You must provide evidence that your farm business was involved in the direct consignment of live cattle to the export trade to Indonesia in at least two of the three financial years prior to 1 July 2011.
Evidence may include tax invoices, official receipts, freight notices, consignment notices and/or export contracts.
Drought Recovery Concessional Loans are available over a term of up to 10 years for planting and restocking activities, with an interest only period of 5 years.
A loan recipient will only need to make interest payments for the first five years of the loan term. However, interest and principal repayments are required for years 6 to 10. The principal and interest repayment amounts will be calculated on the basis of a 10-year loan term, meaning that a proportion (approximately half) of the principal will be repaid during the loan term. At the end of the loan term, you must repay or refinance any remaining loan balance. This may be achieved, for example, by obtaining commercial refinance. Some farm businesses may be in a position to repay the loan balance without refinancing.
If successful, you must draw down the entire loan amount within six months of your loan being approved. Once you have drawn down the loan, you will not be able to redraw on the loan at a later stage. Interest will therefore be calculated on the entire (or remaining) loan amount throughout the duration of the loan term.
As at 1 February 2016, Drought Recovery Concessional Loans have a concessional variable interest rate of 2.71 per cent. The interest rate will be reviewed every six months and, if necessary, revised.
Any change to the interest rate will be effective on 1 February and 1 August each year.
Any revisions will be in accordance with material changes to the Commonwealth 10 year bond rate, where a material change is taken to be a movement of 10 basis points (0.1 per cent).
Effect on debt levels
A Drought Recovery Concessional Loan will represent new debt.
A Drought Recovery Concessional Loan would provide a cash injection to farm businesses undertaking planting and/or restocking activities (when seasonal conditions allow) to generate much needed income as they recover from drought. These loans will not be able to be used for debt restructuring purposes.
A Drought Recovery Concessional Loan will not increase debt levels if it is solely used to refinance the operating expenses and/or drought recovery and preparedness component of a farm business’s existing Drought Concessional Loan.
Effect on lending arrangements
You should carefully read the scheme guidelines and consider whether there are matters that you should discuss with your current lender or financial advisor.
Taking up a loan under this scheme should not jeopardise your relationship with your lender.
Banks are familiar with the scheme and you should speak to your bank, financial advisor and relevant delivery agency to discuss what is best for your farm business’s circumstances.
Anecdotal feedback is that lenders generally support farmers taking up these types of concessional loans. Income generating activities, such as planting and/or restocking when seasonal conditions allow, gets farmers back to full production and leads to increasing longer term viability, which is in everyone’s interest —including the banks.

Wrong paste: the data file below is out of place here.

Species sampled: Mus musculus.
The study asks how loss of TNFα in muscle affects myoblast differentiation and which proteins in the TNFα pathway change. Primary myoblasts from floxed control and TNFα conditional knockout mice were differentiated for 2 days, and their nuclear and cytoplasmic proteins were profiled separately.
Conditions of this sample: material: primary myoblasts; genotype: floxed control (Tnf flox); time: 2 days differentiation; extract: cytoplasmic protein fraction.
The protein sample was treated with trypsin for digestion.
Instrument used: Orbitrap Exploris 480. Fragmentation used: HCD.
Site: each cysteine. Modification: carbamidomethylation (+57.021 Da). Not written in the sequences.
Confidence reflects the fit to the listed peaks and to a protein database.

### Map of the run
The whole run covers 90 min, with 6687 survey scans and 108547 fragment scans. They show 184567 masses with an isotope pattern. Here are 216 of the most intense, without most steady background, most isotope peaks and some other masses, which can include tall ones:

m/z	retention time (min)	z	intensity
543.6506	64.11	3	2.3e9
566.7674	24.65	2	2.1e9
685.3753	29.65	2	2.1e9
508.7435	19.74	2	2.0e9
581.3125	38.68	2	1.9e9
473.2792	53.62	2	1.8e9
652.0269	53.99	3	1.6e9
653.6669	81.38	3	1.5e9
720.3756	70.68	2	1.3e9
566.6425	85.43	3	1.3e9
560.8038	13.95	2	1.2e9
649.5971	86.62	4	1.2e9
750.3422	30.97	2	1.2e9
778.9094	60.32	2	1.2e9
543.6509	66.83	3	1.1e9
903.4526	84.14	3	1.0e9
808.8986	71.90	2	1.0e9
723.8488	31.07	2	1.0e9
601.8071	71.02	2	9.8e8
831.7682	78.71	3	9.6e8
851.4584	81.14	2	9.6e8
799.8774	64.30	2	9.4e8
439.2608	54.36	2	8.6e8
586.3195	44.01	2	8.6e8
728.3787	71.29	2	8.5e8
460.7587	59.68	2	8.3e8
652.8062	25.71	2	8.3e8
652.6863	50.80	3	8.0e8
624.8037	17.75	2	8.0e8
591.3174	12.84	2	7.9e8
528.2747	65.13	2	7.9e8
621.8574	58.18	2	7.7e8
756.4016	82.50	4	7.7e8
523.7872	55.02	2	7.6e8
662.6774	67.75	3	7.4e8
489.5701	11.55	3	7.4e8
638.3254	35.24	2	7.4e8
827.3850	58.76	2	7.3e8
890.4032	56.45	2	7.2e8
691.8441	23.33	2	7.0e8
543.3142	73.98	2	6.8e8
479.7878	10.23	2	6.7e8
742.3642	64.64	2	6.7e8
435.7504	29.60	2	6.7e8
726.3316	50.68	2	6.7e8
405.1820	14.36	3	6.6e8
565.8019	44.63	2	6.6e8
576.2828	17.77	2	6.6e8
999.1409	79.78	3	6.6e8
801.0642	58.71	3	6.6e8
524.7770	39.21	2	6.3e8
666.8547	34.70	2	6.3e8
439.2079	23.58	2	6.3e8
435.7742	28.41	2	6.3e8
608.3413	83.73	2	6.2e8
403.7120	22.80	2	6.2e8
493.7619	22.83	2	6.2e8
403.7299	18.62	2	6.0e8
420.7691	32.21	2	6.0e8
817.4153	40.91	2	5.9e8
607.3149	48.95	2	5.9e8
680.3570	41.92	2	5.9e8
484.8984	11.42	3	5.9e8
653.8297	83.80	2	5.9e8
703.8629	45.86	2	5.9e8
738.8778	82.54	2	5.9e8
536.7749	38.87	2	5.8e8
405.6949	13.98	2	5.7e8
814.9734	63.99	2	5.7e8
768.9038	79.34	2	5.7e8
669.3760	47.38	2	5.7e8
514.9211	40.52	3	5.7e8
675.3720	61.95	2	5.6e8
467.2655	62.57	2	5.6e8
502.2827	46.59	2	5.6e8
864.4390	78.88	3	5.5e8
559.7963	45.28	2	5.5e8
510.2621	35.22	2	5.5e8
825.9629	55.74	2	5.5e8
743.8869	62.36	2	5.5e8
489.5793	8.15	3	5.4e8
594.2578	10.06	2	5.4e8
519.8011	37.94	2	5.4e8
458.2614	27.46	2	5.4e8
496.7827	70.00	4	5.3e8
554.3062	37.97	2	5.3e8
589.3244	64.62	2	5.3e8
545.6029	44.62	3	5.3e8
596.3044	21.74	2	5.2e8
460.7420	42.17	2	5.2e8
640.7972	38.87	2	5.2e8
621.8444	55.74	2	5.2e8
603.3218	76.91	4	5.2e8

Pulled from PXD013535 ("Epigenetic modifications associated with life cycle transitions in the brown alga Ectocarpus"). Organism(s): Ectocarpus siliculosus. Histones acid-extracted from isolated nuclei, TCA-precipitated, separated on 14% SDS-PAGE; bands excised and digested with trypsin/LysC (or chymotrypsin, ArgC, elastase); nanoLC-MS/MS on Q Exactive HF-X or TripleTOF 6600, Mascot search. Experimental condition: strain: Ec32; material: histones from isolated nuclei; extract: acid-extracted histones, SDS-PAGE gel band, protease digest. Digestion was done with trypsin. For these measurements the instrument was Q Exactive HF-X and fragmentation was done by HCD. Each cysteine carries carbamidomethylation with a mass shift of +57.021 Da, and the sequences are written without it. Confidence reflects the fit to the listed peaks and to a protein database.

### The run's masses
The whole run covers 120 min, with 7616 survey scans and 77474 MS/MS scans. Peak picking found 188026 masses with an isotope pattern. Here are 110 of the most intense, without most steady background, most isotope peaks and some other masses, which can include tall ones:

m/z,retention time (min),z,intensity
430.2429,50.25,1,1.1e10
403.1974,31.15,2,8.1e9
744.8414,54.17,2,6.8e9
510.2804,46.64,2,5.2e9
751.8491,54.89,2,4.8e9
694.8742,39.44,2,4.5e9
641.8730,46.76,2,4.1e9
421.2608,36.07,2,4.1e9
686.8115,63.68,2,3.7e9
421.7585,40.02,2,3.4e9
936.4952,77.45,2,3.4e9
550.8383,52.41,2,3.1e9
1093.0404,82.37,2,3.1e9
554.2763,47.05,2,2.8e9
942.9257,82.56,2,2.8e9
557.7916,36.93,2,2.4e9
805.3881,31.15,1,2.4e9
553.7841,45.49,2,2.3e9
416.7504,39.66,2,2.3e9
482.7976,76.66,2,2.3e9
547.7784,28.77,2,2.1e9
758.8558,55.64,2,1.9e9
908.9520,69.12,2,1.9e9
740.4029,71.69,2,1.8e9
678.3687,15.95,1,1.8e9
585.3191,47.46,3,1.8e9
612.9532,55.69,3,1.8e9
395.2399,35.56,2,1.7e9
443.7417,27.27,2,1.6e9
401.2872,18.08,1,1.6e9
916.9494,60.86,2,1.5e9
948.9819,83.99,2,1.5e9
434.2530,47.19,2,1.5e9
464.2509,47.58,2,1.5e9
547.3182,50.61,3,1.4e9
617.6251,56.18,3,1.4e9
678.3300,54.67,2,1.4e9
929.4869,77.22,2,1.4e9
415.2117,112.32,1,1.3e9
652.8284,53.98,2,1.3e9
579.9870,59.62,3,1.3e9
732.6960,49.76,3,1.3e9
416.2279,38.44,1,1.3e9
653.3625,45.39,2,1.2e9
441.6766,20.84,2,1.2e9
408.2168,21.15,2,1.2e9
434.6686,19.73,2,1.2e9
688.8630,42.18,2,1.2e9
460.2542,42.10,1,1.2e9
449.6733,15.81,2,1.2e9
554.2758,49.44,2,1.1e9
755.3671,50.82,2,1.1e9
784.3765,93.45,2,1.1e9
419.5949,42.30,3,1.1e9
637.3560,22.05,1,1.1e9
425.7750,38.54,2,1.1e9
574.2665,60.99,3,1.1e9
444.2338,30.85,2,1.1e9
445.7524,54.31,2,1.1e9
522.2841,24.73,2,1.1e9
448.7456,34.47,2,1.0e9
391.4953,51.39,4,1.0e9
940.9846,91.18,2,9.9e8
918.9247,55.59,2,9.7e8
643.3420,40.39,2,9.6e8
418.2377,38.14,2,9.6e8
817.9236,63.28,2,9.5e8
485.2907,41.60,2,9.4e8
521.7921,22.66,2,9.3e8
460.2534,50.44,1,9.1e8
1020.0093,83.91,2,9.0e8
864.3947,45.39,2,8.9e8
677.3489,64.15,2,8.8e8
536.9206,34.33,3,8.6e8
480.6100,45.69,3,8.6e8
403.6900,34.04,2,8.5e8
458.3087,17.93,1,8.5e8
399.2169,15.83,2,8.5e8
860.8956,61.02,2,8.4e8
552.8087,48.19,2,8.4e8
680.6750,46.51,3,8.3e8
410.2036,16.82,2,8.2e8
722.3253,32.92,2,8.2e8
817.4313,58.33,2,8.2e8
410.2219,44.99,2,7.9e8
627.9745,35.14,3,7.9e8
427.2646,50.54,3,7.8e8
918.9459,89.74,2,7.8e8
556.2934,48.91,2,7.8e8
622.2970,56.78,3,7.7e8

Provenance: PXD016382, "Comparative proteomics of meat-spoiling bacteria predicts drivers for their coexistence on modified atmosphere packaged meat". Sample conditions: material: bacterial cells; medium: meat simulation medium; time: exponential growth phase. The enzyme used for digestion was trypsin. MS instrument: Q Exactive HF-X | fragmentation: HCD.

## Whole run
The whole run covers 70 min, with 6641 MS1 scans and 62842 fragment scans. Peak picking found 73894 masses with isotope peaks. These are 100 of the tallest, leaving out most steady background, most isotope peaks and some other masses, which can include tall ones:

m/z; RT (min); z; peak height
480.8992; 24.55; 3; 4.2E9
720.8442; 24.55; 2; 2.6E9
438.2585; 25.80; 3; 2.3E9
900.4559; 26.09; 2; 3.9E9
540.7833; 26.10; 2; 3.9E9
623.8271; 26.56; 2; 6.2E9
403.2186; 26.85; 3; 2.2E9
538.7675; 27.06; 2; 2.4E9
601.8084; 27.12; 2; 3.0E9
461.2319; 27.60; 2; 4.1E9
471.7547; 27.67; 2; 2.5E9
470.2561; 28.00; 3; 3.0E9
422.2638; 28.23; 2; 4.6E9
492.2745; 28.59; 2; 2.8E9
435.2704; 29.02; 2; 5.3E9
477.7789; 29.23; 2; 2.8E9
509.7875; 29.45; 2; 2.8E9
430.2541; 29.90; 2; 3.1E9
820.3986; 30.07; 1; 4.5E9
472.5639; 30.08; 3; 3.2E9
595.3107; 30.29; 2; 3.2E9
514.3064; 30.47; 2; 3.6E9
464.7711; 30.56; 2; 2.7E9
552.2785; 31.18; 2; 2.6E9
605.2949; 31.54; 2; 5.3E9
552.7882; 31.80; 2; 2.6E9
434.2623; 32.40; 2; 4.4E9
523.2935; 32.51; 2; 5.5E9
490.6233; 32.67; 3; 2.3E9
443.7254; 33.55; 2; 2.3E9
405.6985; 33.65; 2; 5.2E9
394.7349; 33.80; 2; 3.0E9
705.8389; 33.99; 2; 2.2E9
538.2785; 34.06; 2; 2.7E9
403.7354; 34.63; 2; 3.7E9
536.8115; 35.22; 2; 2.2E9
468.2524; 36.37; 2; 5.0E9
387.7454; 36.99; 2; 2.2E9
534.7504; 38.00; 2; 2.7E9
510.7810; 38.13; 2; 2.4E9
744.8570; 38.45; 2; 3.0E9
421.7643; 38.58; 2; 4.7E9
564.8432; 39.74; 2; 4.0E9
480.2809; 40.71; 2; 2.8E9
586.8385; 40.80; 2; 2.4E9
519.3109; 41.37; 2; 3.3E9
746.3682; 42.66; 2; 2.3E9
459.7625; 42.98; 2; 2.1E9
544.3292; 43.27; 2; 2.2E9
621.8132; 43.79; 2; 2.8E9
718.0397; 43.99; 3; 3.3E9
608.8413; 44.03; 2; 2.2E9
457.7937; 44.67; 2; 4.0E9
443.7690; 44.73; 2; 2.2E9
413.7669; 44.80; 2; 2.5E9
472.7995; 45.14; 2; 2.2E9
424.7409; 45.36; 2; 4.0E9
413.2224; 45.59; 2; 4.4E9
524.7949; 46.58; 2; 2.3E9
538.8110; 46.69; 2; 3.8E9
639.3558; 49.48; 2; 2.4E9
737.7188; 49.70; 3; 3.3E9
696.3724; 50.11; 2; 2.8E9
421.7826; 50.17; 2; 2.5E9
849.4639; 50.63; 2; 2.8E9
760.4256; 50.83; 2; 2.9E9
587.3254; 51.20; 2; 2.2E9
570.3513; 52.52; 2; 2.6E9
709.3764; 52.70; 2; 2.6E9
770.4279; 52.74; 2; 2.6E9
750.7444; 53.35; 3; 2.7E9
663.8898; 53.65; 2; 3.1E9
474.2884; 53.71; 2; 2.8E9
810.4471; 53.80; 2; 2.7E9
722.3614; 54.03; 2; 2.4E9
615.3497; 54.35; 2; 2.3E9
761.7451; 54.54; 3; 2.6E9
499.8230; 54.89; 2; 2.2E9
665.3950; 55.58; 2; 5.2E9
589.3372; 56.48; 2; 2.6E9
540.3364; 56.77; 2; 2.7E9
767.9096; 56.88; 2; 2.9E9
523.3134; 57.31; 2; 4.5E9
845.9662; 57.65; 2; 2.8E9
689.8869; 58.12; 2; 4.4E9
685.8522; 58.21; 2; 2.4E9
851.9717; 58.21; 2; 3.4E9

It is important that farm businesses do not self-assess their eligibility for a Drought Recovery Concessional Loan.
If you are still in drought and so cannot immediately replant and/or restock, and if your farm business meets all other eligibility criteria, you may still lodge an application. You may be approved on the condition that satisfactory seasonal condition information is to be provided prior to drawing down the loan. Successful applicants will have up to six months after their loan approval to provide this seasonal information in order to draw down the loan.
Once the scheme is open in your jurisdiction, you should contact your delivery agency for assistance and application details. The scheme will not be available in all jurisdictions in 2015–16.
Relationship with the Farm Finance Concessional Loans Scheme and the Drought Concessional Loans Scheme
Loan recipients under the Farm Finance Concessional Loans Scheme or the Drought Concessional Loans Scheme may also be eligible for a Drought Recovery Concessional Loan. To receive a Drought Recovery Concessional Loan, the farm business must meet the Drought Recovery Concessional Loan eligibility and loan assessment criteria. A Farm Finance Concessional Loan cannot be refinanced to a Drought Recovery Concessional Loan, but you may be eligible for this product as a separate loan.
The combined maximum loan amount available under the Drought Recovery Concessional Loans Scheme, Farm Finance Concessional Loans Scheme and Drought Concessional Loans Scheme is up to 50 per cent of total Eligible Debt to a maximum of $2 million in total. Within this, the amount for the Drought Recovery Concessional Loan component cannot exceed $1 million. The limits for the Farm Finance and Drought Concessional Loans Schemes are outlined in their respective scheme guidelines.
More information is available from your jurisdiction’s delivery agency.